Jimmy Carter: End the Global War on Drugs

Friday, 17 Jun 2011 01:19 PM

By Andra Varin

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Jimmy Carter is just saying no to the war on drugs.

The former president argues in an Op-Ed published Thursday in The New York Times that U.S. drug policy has backfired in a terrible way by helping to escalate violence in Latin America.

Fighting the war on drugs abroad has cost the U.S. millions of dollars, while at home, it has caused our prison populations to swell, Carter says.

He writes that he pushed to decriminalize possession of small amounts of marijuana for personal use, with an emphasis on treatment for the user.

The Reagan administration, however, “began to sift from balanced drug policies, including the treatment and rehabilitation of addicts, toward futile attempts to control drug imports from foreign countries,” Carter writes.

As those countries try to eradicate marijuana, coca, poppy cultivation, they run up against the wrath of the drug gangs.

“One result has been a terrible escalation in drug-related violence, corruption and gross violations of human rights in a growing number of Latin American countries,” Carter says.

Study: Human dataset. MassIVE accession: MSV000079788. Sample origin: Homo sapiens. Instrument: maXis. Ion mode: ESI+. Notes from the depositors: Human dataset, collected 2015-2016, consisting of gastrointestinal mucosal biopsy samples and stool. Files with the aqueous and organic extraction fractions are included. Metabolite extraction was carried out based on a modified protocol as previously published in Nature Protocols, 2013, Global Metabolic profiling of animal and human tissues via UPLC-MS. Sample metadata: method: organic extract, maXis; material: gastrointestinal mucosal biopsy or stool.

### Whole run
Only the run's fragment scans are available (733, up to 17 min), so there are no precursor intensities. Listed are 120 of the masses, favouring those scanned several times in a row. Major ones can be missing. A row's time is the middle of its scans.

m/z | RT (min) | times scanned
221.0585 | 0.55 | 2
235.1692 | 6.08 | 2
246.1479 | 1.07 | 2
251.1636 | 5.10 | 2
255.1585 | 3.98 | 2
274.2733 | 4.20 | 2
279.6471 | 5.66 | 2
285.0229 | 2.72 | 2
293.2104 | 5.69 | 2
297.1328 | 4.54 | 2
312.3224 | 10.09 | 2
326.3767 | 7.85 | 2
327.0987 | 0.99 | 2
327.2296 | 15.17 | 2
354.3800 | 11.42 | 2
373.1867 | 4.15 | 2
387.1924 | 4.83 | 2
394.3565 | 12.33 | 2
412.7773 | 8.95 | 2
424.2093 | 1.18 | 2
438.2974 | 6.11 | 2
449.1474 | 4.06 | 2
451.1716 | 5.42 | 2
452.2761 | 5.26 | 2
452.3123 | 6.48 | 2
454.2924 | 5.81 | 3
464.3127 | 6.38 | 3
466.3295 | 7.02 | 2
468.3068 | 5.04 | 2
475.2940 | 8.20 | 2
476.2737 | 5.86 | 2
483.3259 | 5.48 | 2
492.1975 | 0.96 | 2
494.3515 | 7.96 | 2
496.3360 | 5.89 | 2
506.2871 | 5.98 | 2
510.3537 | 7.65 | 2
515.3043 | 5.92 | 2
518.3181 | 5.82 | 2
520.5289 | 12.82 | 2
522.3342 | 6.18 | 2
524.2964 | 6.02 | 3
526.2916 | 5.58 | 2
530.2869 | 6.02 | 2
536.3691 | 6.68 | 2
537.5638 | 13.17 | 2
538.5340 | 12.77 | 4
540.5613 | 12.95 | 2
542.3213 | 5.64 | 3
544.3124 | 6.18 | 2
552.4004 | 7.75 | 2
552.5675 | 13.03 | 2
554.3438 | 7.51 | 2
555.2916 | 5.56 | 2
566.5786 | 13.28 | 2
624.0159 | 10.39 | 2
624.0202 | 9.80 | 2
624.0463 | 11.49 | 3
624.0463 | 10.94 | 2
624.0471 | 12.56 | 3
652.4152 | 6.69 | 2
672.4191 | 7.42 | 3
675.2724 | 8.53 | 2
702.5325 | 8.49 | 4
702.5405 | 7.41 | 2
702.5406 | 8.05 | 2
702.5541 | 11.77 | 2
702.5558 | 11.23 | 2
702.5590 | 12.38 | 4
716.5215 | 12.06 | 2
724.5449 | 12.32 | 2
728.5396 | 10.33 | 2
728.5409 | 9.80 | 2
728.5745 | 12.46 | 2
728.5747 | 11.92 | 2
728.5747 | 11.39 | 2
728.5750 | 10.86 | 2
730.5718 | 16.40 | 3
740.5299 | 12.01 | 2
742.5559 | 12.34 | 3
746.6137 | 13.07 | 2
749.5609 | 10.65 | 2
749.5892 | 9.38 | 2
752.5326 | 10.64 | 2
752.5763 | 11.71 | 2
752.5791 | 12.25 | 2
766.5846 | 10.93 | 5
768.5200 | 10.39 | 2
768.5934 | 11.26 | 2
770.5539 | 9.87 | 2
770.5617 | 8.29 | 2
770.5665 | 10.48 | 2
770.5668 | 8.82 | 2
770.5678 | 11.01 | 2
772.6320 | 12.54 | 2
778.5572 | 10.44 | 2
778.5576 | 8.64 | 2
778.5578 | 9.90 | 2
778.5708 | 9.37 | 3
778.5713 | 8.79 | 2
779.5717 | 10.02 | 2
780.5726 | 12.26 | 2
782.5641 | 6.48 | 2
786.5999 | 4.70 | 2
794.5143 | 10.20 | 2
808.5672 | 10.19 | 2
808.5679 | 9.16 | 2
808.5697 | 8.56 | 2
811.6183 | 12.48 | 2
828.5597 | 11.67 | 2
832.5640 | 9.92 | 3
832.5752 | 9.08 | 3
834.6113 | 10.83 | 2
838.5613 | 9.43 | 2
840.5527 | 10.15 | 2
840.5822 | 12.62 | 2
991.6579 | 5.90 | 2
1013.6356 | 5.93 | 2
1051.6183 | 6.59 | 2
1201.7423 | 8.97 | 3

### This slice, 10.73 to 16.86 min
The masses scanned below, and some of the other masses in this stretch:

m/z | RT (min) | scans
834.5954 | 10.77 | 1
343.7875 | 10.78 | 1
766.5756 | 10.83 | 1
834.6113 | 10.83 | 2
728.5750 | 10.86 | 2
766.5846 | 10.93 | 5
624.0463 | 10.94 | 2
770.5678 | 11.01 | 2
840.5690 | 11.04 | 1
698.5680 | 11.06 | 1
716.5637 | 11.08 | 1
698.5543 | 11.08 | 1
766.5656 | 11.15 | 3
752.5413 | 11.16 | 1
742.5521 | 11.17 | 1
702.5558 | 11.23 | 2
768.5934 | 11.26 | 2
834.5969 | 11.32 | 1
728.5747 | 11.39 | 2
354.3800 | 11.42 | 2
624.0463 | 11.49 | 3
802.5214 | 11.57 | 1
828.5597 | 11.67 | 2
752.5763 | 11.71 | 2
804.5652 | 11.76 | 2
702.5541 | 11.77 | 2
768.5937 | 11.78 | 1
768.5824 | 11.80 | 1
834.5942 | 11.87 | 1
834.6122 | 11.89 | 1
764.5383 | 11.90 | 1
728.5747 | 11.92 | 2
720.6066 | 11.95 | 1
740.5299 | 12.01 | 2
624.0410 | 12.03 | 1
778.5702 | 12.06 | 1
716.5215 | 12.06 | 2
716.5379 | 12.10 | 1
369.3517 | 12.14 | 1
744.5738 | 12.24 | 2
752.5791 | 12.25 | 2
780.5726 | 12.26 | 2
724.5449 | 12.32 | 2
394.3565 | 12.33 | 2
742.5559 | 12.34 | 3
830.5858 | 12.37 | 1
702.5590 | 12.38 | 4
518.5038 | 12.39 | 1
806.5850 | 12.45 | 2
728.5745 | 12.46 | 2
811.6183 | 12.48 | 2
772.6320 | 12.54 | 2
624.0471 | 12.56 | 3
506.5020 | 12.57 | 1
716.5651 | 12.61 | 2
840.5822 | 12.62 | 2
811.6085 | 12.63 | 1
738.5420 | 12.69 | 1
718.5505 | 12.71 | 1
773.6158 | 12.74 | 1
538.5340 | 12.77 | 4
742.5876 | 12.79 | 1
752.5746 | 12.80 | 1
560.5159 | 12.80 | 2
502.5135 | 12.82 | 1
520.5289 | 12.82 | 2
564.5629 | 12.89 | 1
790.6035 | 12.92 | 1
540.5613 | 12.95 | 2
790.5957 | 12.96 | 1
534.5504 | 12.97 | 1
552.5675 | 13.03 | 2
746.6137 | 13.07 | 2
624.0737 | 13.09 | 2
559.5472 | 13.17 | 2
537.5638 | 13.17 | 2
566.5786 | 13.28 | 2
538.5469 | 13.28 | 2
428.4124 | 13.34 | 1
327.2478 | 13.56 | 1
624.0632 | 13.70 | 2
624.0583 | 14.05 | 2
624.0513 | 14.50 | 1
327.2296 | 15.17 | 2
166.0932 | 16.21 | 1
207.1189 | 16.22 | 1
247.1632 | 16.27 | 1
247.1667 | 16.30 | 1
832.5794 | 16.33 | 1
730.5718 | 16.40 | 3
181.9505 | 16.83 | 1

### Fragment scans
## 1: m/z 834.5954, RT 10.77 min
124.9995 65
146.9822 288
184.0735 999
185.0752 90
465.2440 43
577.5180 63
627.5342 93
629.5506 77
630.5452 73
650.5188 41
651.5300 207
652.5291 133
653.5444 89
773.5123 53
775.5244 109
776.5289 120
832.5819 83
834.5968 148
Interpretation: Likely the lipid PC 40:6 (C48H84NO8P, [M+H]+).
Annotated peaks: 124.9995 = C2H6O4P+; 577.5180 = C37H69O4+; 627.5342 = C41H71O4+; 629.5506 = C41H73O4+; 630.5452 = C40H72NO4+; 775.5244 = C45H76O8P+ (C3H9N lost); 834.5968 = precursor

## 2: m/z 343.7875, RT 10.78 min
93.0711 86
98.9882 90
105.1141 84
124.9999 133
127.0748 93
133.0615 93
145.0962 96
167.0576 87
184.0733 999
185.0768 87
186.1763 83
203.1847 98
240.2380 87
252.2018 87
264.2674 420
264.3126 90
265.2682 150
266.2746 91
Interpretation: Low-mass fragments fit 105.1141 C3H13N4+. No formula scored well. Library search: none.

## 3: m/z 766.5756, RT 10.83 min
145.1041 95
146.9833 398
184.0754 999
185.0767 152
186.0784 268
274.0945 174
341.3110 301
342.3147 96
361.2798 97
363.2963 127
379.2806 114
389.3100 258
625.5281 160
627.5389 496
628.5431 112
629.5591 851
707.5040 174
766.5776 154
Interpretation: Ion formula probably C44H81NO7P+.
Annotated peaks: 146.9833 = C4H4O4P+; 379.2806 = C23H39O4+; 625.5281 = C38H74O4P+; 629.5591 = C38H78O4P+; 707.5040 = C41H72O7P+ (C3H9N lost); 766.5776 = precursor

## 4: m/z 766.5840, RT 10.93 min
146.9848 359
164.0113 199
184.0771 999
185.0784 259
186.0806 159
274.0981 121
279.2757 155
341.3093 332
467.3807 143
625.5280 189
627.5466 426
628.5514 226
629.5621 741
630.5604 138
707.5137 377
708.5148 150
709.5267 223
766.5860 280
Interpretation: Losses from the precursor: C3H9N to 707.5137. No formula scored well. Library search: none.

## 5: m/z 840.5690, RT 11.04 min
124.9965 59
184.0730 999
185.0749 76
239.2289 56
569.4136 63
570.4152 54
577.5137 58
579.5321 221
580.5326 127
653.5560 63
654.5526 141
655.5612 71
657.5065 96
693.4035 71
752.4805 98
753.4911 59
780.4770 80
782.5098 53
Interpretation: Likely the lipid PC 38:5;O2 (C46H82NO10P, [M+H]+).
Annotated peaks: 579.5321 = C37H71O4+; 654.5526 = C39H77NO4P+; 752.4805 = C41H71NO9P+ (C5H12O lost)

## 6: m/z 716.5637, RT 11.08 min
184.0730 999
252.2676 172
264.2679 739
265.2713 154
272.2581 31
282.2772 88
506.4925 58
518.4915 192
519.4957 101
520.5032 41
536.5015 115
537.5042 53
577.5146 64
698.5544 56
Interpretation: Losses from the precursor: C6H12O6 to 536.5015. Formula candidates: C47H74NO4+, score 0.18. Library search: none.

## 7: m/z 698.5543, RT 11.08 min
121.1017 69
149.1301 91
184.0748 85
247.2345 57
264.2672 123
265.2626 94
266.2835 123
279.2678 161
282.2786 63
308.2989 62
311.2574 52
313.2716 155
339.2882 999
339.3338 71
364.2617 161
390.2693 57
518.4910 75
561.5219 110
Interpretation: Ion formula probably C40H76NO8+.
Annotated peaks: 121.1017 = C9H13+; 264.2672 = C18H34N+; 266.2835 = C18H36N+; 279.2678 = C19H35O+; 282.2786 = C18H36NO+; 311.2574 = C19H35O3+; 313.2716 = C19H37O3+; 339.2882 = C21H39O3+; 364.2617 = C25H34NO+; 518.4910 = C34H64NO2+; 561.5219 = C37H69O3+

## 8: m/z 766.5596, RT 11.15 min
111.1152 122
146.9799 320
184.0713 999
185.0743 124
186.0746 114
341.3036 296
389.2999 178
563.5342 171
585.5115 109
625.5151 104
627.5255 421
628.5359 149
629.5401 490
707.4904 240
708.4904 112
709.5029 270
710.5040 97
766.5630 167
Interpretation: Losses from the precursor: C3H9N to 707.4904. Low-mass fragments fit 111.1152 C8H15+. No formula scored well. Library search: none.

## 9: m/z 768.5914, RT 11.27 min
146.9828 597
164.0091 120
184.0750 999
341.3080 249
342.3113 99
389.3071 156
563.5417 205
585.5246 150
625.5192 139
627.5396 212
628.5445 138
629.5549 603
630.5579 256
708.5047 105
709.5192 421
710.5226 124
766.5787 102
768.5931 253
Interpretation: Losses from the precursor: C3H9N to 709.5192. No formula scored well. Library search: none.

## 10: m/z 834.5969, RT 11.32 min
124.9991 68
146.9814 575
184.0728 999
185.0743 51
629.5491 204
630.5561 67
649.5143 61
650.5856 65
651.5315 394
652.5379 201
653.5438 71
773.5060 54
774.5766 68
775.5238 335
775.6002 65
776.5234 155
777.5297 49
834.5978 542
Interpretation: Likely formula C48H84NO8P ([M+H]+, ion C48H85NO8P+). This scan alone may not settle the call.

He cited a report by the Global Commission on Drug Policy, which says its mission is to seek “humane and effective ways” to reduce the negative effects of drugs on society.

“The global war on drugs has failed,” the commission’s report says.

It says when the drug war began 40 years ago, policymakers believed attacking production and harshly punishing users was the way to go.

“In practice, the global scale of illegal drug markets – largely controlled by organized crime – has grown dramatically over this period,” the report says.

Carter concurs, and he’s also worried about the effect imprisonment of nonviolent, recreational users has on American society.

“About three-quarters of new admissions to state prisons are for nonviolent crimes. And the single greatest cause of prison population growth has been the war on drugs,” the former president writes.

“Not only has this excessive punishment destroyed the lives of millions of young people and their families (disproportionately minorities), but it is wreaking havoc on state and local budgets,” he says.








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